Interactive Effects of Genotype and Childhood Adversity on Alcohol Consumption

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Early life trauma interacts with FKBP5 genotype to predict heavy alcohol consumption in college students.
Early life trauma interacts with FKBP5 genotype to predict heavy alcohol consumption in college students.

Clinical studies have implicated FK506 binding protein 51 (FKBP5), a co-chaperone of the glucocorticoid receptor (GR), in stress-related disorders. It is known that FKBP5 alters GR complex affinity for cortisol and decreases overall GR signaling.

Human genetic studies indicate that interactions between FKBP5 single-nucleotide polymorphisms (SNPs) and trauma/adversity (eg, emotional neglect or physical abuse) during early childhood period predict the onset of adulthood psychiatric disorders such as depression and posttraumatic stress disorder (PTSD).

Findings of a new study, published in the American Journal of Medical Genetics Part B: Neuropsychiatric Genetics, extend the current knowledge on the previously established association between FKBP5 SNPs and childhood adversity, and indicate that early life trauma interacts with FKBP5 genotype to predict heavy alcohol consumption in young adult college students.

Alcohol-attributable mortality is the third leading cause of preventable death in the United States, according to the Centers for Disease Control and Prevention (CDC). Available genetic data [genome-wide association studies (GWAS)] indicate that the heritability of alcohol use disorder (AUD) in humans is approximately 50%.

In the present study, researchers recruited 1 845 students (54% female) to examine interactions between self-reported childhood adversity and the common SNP rs1360780 of the FKBP5. “Examining a sample of college students who regularly use alcohol offers the potential to distinguish between a protective versus risk effect of the rs1360780 polymorphism in the setting of prior life trauma, since a basal level of alcohol consumption in this sample is expected,” the authors noted.

DNA was extracted from saliva samples, and the FKBP5 SNP rs1360780 was genotyped. The overall sample genotype frequencies were as follows: [two copies of the “C” allele (CC = 0.449); one copy of each allele (CT = 0.444); and, (two copies of the “T” allele (TT=0.106) with a minor T-allele frequency of 0.33].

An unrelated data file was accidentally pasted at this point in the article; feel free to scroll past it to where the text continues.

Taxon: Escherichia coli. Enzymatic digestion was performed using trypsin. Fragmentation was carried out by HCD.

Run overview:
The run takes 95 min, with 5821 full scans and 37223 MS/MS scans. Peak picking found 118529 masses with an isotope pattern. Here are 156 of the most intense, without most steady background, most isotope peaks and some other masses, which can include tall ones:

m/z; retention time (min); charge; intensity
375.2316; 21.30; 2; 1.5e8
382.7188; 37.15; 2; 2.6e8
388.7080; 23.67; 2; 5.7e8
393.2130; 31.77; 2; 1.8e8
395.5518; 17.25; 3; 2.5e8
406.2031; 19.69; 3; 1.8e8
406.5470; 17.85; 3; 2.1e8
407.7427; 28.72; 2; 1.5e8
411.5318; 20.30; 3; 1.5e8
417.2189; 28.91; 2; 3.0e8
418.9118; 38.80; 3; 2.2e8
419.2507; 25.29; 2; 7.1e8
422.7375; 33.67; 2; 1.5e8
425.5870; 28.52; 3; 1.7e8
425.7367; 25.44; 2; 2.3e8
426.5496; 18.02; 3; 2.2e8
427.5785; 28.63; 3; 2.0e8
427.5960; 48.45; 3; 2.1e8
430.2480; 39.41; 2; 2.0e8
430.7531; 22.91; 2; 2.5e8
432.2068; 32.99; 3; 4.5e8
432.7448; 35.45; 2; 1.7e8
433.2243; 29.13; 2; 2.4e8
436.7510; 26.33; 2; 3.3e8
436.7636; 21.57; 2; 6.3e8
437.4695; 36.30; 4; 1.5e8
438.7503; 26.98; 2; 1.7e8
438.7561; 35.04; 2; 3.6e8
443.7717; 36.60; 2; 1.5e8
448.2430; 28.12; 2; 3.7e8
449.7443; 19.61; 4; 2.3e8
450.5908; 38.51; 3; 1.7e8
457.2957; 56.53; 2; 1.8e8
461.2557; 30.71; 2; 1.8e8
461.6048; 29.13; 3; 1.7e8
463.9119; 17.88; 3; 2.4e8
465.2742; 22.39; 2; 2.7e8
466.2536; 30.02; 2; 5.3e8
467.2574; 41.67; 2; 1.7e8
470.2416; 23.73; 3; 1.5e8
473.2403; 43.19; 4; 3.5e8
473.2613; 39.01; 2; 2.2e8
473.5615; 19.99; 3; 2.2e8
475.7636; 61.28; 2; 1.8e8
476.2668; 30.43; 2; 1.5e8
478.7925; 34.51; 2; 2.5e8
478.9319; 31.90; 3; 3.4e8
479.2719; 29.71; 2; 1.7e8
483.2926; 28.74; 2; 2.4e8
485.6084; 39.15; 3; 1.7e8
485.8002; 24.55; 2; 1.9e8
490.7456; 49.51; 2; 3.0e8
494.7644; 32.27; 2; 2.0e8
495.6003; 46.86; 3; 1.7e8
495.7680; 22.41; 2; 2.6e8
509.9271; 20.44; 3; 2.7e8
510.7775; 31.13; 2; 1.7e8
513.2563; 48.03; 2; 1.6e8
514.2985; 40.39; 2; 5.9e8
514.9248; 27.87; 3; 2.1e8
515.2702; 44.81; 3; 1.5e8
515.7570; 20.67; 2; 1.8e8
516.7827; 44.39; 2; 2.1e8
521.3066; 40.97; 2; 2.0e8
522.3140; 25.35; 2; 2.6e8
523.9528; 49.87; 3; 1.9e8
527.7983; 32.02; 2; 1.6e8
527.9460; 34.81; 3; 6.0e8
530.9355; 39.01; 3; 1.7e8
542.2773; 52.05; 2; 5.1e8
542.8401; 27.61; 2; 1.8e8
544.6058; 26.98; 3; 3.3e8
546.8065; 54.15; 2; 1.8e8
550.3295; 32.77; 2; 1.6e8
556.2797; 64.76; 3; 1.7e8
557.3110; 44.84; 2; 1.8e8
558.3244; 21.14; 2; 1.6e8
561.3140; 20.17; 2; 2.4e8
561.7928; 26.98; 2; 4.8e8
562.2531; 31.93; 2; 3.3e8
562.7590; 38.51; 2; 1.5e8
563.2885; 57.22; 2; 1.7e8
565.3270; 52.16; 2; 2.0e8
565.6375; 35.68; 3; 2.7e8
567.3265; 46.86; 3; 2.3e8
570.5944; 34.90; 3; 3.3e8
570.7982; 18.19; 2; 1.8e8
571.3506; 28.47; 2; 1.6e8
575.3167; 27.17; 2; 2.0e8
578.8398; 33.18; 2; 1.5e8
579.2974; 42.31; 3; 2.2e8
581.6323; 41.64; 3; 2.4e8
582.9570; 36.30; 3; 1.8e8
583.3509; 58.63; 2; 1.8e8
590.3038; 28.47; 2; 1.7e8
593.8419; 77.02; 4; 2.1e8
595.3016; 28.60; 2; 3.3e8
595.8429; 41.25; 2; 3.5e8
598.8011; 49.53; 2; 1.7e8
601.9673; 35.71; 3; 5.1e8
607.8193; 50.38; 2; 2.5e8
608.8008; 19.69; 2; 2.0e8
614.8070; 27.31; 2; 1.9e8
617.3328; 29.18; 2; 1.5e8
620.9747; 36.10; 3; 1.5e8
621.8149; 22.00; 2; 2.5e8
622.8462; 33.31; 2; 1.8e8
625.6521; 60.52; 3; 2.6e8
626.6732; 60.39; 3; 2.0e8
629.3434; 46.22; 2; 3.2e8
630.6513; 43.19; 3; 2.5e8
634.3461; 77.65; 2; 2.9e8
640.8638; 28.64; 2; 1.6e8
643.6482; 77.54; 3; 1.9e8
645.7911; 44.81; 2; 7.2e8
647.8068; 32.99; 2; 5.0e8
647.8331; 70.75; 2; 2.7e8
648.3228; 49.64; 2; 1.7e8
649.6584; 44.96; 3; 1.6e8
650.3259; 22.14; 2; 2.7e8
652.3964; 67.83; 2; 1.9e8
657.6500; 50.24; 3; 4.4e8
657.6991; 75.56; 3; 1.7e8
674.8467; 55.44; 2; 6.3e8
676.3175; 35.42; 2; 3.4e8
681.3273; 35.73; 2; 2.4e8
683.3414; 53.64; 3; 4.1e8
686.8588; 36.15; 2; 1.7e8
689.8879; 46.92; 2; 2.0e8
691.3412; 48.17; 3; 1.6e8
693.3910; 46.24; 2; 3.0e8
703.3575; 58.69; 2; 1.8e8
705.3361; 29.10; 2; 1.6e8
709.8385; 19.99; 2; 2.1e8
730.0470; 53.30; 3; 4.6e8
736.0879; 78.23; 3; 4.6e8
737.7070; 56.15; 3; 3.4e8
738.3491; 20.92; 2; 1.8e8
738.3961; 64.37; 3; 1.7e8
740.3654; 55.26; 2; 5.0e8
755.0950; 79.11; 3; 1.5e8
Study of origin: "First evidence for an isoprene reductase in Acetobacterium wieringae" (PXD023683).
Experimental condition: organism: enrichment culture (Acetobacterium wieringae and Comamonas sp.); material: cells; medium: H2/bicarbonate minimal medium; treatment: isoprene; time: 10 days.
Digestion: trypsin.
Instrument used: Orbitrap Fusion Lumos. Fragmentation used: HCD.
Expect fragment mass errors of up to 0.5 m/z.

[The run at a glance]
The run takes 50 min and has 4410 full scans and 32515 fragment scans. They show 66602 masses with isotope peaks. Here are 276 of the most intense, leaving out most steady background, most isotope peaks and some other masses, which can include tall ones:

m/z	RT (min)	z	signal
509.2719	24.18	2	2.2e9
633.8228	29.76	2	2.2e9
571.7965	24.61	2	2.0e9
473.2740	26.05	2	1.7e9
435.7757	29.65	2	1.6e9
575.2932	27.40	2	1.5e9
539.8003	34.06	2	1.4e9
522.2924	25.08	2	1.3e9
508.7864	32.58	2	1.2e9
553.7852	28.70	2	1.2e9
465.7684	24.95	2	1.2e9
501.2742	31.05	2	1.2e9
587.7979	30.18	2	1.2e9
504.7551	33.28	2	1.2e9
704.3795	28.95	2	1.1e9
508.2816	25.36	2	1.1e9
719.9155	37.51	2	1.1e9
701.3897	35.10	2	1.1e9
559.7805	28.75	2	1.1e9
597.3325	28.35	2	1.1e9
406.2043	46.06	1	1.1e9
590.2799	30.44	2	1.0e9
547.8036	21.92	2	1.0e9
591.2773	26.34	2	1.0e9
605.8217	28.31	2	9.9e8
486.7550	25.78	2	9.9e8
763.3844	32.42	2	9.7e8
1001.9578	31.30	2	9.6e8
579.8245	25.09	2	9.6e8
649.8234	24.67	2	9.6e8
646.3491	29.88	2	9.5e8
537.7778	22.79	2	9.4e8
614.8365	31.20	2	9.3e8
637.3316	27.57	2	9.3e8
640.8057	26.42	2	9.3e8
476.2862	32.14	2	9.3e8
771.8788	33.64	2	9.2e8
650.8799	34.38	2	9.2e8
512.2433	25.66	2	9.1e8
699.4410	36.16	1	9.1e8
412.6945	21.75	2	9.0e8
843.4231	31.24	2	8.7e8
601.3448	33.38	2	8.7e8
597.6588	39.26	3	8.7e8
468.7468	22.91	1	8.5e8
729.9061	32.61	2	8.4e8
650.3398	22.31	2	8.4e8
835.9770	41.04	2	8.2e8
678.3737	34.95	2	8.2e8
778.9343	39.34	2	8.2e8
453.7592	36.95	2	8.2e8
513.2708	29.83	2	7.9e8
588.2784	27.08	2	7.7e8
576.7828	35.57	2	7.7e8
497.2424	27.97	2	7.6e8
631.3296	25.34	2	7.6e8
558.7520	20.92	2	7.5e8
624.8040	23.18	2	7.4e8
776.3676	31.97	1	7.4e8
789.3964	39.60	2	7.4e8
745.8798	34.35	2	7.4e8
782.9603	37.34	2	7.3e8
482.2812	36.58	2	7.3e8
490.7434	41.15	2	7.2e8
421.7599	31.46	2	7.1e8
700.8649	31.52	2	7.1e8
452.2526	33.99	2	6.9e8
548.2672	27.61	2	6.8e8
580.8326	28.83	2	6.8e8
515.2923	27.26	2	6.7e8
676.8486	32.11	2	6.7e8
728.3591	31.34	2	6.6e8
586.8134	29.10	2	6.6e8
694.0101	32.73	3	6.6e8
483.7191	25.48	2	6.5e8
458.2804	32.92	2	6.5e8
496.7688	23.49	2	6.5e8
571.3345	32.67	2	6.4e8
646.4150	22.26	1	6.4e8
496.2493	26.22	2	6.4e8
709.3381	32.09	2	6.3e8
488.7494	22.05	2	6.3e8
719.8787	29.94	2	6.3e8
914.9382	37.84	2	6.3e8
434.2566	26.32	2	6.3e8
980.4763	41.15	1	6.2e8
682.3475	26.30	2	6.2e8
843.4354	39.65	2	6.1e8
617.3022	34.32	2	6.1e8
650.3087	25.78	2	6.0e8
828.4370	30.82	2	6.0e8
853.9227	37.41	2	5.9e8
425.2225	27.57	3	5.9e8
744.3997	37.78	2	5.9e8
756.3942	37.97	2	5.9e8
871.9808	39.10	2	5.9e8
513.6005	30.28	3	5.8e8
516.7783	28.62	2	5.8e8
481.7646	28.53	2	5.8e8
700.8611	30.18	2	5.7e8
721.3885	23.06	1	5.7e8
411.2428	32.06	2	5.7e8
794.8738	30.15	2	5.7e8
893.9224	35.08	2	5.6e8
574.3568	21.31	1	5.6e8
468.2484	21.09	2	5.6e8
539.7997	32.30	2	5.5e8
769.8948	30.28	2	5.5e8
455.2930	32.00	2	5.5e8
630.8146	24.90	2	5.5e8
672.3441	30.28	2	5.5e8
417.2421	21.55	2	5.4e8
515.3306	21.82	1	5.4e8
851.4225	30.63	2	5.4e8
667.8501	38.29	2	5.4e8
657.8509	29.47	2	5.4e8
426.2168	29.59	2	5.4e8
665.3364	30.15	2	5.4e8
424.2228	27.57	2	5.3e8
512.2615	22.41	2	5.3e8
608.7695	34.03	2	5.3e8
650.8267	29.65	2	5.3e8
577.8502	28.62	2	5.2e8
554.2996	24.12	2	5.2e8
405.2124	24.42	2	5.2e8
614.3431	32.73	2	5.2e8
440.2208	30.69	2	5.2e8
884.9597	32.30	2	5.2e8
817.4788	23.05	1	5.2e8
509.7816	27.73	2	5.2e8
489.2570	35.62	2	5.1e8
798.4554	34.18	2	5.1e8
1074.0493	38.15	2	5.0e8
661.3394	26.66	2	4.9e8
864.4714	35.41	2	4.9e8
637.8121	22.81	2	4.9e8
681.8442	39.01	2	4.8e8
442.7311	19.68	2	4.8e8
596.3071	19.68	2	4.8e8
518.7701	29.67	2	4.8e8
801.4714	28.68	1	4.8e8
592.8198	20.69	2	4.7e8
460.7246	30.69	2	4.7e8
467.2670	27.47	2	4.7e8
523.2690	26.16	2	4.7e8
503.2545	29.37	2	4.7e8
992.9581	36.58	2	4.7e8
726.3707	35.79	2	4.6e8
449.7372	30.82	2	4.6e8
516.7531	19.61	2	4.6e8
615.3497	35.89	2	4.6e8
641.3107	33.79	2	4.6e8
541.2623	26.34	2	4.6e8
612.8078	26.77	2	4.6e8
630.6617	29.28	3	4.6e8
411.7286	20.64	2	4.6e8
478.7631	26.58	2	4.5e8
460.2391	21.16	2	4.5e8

Alcohol use was measured every day (self-reported consumption), and the number of drinks consumed was summed and then converted into a binary indicator of heavy drinking (ie, 4+ drinks for women, and 5+ drinks for men). Early life trauma was measured using the Traumatic Events Screening Inventory (TESI) for adults, and the investigators created a binary variable of either 0 or 1 traumatic event before age 6, since relatively few (6%) participants reported more than one traumatic event during that time period.

Although there was “no main effect of FKBP5 rs1360780 genotype on the probability of heavy drinking,” the researchers found a “significant interaction effect of FKBP5 genotype and early life trauma on the probability of heavy drinking.” More specifically, findings indicate that participants with two copies of the “C” allele (FKBP5 rs1360780 C/C) who reported early life trauma had a lower frequency of heavy drinking, compared with the frequency of heavy drinking among rs1360780 T-allele carriers. The frequency of heavy drinking among T-allele carriers exposed to early life trauma, however, was not significantly different when compared with the frequency of heavy drinking in T-allele carriers who were not exposed to early life trauma.

Thus, according to the authors, “individuals with the FKBP5 rs1360780 C/C genotype who experience early adversity may be protected from heavy alcohol drinking behavior as young adults.” These findings are in line with previous reports that indicate that the FKBP5 rs1360780 C/C genotype confers greater protection against adulthood PTSD and depression in young adults with a history of early childhood trauma.

Reference

Lieberman R, Armeli S, Scott DM, et al. FKBP5 genotype interacts with early life trauma to predict heavy drinking in college students. Am J Med Genet B Neuropsychiatr Genet. 2016. doi: 10.1002/ajmg.b.32460. [Epub ahead of print]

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